Installing a second operating system on your computer might seem ridiculously geeky, but there are many sound and practical reasons to give it a try. Modern versions of Linux such as Mint are as feature-rich and easy to use as Windows, but are much less prone to malware. Mint also comes with a sleek, menu-driven interface that resembles older, familiar versions of Windows -- or Linux -- for users who prefer that style. The OS can be installed quickly and easily from a USB thumb drive.
For Windows 7 and 8/8.1
Download and install a live-USB creation program, such as Unetbootin or the Universal USB Installer -- or UUI -- from the PendriveLinux website. The interface varies slightly between these two programs, but they work in much the same fashion.
Navigate to the Linux Mint website's Download page and select a download. The 64-bit version with the Cinnamon interface is the best choice for most Windows users with modern computers. The download link will transfer a file to your computer, with a lengthy name ending in ".iso."
Insert a USB drive into a free USB port. Swipe in from the right and tap or click "Search" on a Windows 8/8.1 computer, or click Start and then "Search" on a Windows 7 machine. Type in the name of either Unetbootin or the Universal USB Installer, whichever program you've downloaded and installed.
Click to launch your chosen installer program. Select Mint from the list of Linux "distributions" on the pull-down menu at the top of your dialog box. In UUI, you'll be prompted to browse for the ISO file. In Unetbootin, you'll need to click the "Diskimage" option before browsing to the ISO file. In either case, once you've clicked the Browse button, simply navigate to the downloaded Mint file and select it. Click "OK" to continue in Unetbootin, or "Create" in UUI. It should take just a minute or two to create a bootable USB drive.
Reboot your computer. If it isn't currently set to boot from a USB drive, watch closely as it restarts, and press the keystroke combination needed to enter your computer's setup. Change the boot settings to permit bootup from a USB drive -- these will be different between manufacturers -- and reboot once more. The computer will boot into Mint's Cinnamon desktop and prompt you to either try or install Mint. Click the "Install Mint" option.
Select a user language when prompted and ensure that your computer is connected to the Internet. Mint will ask you whether you wish to install it alongside your existing operating system, or to wipe your hard drive clean and have Mint as the only OS. In most cases, you'll want to add Mint alongside of Windows. Click that option, and -- unless you're an experienced user -- accept the installer's default sizes for the Windows and Mint partitions on your hard drive.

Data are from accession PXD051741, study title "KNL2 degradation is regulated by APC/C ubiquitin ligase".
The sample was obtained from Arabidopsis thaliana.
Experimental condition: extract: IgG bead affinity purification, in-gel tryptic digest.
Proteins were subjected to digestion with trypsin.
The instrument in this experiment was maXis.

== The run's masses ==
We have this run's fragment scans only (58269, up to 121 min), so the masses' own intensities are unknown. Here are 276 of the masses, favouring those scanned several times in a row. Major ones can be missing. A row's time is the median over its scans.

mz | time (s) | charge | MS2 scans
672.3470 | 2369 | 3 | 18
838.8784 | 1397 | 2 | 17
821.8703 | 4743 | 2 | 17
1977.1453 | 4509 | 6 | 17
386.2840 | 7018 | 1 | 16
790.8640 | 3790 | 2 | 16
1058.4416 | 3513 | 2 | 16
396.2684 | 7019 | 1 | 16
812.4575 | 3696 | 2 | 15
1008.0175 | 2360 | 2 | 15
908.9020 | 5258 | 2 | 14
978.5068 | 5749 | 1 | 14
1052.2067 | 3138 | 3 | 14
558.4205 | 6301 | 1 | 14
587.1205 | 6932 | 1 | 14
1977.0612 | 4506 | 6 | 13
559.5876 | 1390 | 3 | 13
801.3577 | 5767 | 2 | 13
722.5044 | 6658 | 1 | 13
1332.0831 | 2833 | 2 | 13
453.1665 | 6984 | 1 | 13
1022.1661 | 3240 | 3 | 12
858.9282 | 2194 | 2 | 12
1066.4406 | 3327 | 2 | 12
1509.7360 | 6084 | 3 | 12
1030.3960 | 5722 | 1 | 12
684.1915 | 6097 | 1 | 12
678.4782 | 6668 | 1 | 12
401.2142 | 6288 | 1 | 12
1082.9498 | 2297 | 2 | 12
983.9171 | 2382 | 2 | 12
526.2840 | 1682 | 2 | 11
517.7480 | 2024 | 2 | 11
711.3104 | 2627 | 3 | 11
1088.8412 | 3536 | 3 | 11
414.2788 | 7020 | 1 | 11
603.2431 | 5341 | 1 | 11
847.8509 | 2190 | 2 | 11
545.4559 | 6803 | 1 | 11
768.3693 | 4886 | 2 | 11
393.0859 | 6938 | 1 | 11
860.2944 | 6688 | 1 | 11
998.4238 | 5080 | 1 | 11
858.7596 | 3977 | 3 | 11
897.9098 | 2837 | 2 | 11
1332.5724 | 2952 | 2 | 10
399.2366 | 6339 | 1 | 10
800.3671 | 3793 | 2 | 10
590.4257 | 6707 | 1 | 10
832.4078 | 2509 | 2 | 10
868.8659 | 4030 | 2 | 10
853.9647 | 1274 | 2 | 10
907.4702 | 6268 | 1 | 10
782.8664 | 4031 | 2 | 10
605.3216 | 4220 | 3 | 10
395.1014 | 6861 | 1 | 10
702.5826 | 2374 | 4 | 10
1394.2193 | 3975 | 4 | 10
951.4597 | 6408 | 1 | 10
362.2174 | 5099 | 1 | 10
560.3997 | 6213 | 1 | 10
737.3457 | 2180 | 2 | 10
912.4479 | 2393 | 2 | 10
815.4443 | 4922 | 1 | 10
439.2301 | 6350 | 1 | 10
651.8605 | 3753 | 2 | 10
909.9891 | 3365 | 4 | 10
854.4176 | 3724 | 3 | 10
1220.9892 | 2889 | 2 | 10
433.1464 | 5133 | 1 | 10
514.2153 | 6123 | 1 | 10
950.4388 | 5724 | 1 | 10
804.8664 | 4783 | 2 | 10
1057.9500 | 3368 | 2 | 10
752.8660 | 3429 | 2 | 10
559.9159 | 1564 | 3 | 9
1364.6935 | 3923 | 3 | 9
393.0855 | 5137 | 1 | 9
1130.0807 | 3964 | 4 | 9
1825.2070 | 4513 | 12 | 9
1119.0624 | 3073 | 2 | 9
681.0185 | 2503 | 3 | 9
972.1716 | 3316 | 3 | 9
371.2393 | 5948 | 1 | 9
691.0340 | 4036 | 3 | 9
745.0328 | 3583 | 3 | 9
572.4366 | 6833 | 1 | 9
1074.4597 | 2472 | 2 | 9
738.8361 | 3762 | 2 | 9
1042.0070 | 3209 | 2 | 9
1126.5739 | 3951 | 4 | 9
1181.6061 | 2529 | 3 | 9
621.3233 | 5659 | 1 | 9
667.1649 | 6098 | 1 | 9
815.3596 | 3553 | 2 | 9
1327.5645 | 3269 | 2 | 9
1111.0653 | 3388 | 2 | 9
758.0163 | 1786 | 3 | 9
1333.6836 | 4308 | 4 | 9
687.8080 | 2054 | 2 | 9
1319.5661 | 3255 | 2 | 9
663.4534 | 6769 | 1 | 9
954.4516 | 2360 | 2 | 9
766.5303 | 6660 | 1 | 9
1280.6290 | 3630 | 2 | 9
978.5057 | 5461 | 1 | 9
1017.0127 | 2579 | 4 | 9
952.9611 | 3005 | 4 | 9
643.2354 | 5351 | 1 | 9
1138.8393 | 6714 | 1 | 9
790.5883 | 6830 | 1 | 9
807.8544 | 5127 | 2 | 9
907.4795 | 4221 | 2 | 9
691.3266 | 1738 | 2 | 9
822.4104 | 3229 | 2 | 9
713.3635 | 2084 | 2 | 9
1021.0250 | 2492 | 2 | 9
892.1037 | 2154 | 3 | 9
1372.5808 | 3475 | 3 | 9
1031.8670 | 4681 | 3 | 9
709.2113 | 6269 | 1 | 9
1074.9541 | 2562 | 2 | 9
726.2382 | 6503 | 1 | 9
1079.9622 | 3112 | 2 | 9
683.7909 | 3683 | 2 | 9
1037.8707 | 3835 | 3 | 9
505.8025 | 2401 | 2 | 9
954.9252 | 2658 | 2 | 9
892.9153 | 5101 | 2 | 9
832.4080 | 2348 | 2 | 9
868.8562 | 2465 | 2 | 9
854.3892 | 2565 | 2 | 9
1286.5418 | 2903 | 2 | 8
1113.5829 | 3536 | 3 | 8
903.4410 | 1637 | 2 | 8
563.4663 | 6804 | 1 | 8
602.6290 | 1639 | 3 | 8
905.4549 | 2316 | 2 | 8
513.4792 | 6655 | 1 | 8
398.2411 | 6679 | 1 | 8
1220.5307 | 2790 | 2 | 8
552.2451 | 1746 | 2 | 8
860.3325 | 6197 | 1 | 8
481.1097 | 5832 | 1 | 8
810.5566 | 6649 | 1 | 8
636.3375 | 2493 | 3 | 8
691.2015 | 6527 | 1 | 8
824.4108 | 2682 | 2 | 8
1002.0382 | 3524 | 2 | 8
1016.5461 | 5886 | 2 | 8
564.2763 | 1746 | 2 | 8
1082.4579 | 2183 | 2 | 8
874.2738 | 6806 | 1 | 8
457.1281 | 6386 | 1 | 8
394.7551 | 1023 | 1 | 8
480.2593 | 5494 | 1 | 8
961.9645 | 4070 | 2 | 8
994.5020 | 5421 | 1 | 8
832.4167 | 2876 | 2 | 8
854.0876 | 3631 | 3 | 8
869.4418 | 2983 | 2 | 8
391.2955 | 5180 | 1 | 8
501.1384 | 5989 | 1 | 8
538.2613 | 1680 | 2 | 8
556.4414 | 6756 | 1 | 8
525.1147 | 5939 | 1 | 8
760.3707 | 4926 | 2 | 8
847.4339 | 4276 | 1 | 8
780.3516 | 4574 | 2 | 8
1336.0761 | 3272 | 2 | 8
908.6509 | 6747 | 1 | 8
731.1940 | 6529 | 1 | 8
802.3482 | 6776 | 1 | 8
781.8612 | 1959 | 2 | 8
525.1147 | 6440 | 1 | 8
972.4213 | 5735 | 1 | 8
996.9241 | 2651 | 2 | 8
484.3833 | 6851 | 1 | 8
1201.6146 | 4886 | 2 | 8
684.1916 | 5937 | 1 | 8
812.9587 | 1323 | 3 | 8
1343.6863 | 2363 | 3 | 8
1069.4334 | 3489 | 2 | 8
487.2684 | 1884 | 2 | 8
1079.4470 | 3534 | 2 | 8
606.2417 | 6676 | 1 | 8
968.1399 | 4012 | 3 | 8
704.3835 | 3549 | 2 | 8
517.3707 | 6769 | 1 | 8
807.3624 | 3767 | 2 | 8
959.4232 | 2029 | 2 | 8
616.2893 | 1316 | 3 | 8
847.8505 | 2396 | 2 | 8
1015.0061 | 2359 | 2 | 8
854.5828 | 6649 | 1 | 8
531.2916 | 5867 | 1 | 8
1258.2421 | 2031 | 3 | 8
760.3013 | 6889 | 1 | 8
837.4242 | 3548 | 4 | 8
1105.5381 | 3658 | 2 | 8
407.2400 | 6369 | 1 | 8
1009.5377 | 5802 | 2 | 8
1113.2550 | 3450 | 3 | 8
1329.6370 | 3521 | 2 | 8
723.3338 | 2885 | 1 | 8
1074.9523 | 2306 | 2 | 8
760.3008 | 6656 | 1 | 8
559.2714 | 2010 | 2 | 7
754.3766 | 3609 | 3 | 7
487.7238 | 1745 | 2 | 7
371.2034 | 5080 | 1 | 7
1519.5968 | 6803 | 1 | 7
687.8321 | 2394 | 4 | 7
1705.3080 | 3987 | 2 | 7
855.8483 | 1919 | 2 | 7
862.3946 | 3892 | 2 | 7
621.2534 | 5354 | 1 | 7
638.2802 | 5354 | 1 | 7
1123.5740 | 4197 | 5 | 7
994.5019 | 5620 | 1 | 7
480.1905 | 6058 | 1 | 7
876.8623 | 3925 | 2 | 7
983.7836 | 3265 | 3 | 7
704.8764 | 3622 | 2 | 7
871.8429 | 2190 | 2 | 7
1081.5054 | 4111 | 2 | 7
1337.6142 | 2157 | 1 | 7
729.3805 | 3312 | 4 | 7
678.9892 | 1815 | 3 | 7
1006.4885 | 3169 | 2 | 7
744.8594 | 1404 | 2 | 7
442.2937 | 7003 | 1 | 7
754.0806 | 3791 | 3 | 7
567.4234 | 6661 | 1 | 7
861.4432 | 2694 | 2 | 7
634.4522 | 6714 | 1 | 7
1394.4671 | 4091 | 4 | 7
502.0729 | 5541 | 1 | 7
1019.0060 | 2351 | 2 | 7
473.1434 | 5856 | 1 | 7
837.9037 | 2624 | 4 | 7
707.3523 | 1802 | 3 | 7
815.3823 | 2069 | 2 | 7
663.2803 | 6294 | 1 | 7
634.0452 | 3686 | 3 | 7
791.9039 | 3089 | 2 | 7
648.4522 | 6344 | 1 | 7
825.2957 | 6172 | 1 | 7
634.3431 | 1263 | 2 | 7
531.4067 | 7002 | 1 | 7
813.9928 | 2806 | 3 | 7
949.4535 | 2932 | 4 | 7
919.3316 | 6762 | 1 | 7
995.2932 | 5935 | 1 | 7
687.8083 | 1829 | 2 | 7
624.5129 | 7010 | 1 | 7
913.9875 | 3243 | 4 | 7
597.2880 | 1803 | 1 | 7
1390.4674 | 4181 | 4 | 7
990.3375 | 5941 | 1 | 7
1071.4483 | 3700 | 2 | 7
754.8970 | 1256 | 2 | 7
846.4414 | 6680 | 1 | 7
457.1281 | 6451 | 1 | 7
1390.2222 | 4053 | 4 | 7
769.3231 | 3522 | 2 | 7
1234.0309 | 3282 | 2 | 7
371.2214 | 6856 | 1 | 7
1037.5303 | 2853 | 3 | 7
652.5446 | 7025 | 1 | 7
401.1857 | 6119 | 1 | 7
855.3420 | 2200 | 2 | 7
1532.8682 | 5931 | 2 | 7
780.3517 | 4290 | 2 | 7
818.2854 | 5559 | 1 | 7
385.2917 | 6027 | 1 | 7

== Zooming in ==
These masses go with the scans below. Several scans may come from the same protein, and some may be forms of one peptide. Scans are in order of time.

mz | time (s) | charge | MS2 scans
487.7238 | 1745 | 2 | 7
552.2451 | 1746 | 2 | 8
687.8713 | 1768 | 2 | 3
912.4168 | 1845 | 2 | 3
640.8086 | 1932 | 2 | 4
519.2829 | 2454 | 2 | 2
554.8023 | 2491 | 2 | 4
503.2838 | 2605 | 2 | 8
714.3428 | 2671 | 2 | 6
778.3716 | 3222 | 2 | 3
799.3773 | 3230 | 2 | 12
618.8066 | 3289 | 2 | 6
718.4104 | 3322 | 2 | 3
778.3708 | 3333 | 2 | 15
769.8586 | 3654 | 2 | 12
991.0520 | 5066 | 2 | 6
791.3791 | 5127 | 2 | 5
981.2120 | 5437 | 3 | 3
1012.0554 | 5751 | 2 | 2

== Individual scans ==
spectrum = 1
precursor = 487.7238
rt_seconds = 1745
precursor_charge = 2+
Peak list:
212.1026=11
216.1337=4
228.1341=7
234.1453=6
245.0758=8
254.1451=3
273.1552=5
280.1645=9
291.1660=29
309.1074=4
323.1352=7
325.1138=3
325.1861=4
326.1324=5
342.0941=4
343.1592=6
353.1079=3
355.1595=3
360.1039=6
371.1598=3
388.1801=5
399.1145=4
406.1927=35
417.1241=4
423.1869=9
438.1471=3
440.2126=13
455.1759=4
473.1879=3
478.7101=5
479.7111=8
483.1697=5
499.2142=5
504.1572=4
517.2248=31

Enter your time zone, username and other details as prompted, during the installation. When the installer finishes its work, you'll see a Restart Now message. Click that, and remove your USB drive when prompted to do so. When the compute reboots you'll see a new menu, offering the choice of booting into Windows or Mint. Try each option in turn, to be sure both operating systems are working correctly.
For Ubuntu 14.04/14.10
Click the Ubuntu Software Center icon on your Launcher, and install Unetbootin on your system. If you've previously used Unetbootin to test-drive other Linux distributions, and have it already installed, skip this step.
Navigate to the Download page on the Mint project's website, and choose a download link. The Cinnamon interface is a sleek and modern take on the traditional Windows interface, while MATE is similar but based on the older Gnome 2 interface familiar to longtime users of Linux. Both are available from the same download page. Pick one, and click to download the ISO file.
Insert a USB drive into an unused port. Tap the Windows key on your keyboard to bring up the Unity search box, and start typing "Unetbootin" without the quotes. When the program icon appears in the search box, click it to launch it.
Choose "Mint" from the pull-down list of distributions, then click "Diskimage." Click "Browse" and navigate to your download directory. Select the Mint ISO file and then "Okay" to create your bootable USB drive.
Reboot your system, changing its settings and boot order if necessary, so the system boots from the USB drive. If you've previously used this method to install your version of Ubuntu, you shouldn't have to make any further changes. The system will simply bypass your usual GRUB startup menu and boot into Mint.
Choose "Install Mint" from the desktop and follow the on-screen prompts to select a disc partition and enter your personal information. Mint uses the Ubuntu installer with a few minor cosmetic changes, so the process will be familiar to you from installing Ubuntu.
Reboot the system when the installation completes, removing the USB drive when prompted. Your GRUB boot menu should now show Mint as well as Ubuntu, and you'll be able to choose between them at startup.
Older computers of Windows XP or Vista vintage might perform better with the 32-bit version of the OS installed.
Mint can be installed on most machines with UEFI Secure Boot enabled, but computer manufacturers differ in their implementations of the UEFI specification. In the unlikely event that you run into difficulty installing Mint on a UEFI-equipped computer, you can choose to disable Secure Boot.
If you have more than one USB drive in use at the time you create your bootable drive, UUI or Unetbootin might select the wrong one. Double-check which drive you have selected before proceeding, or -- better yet -- simply eject and remove the additional drive.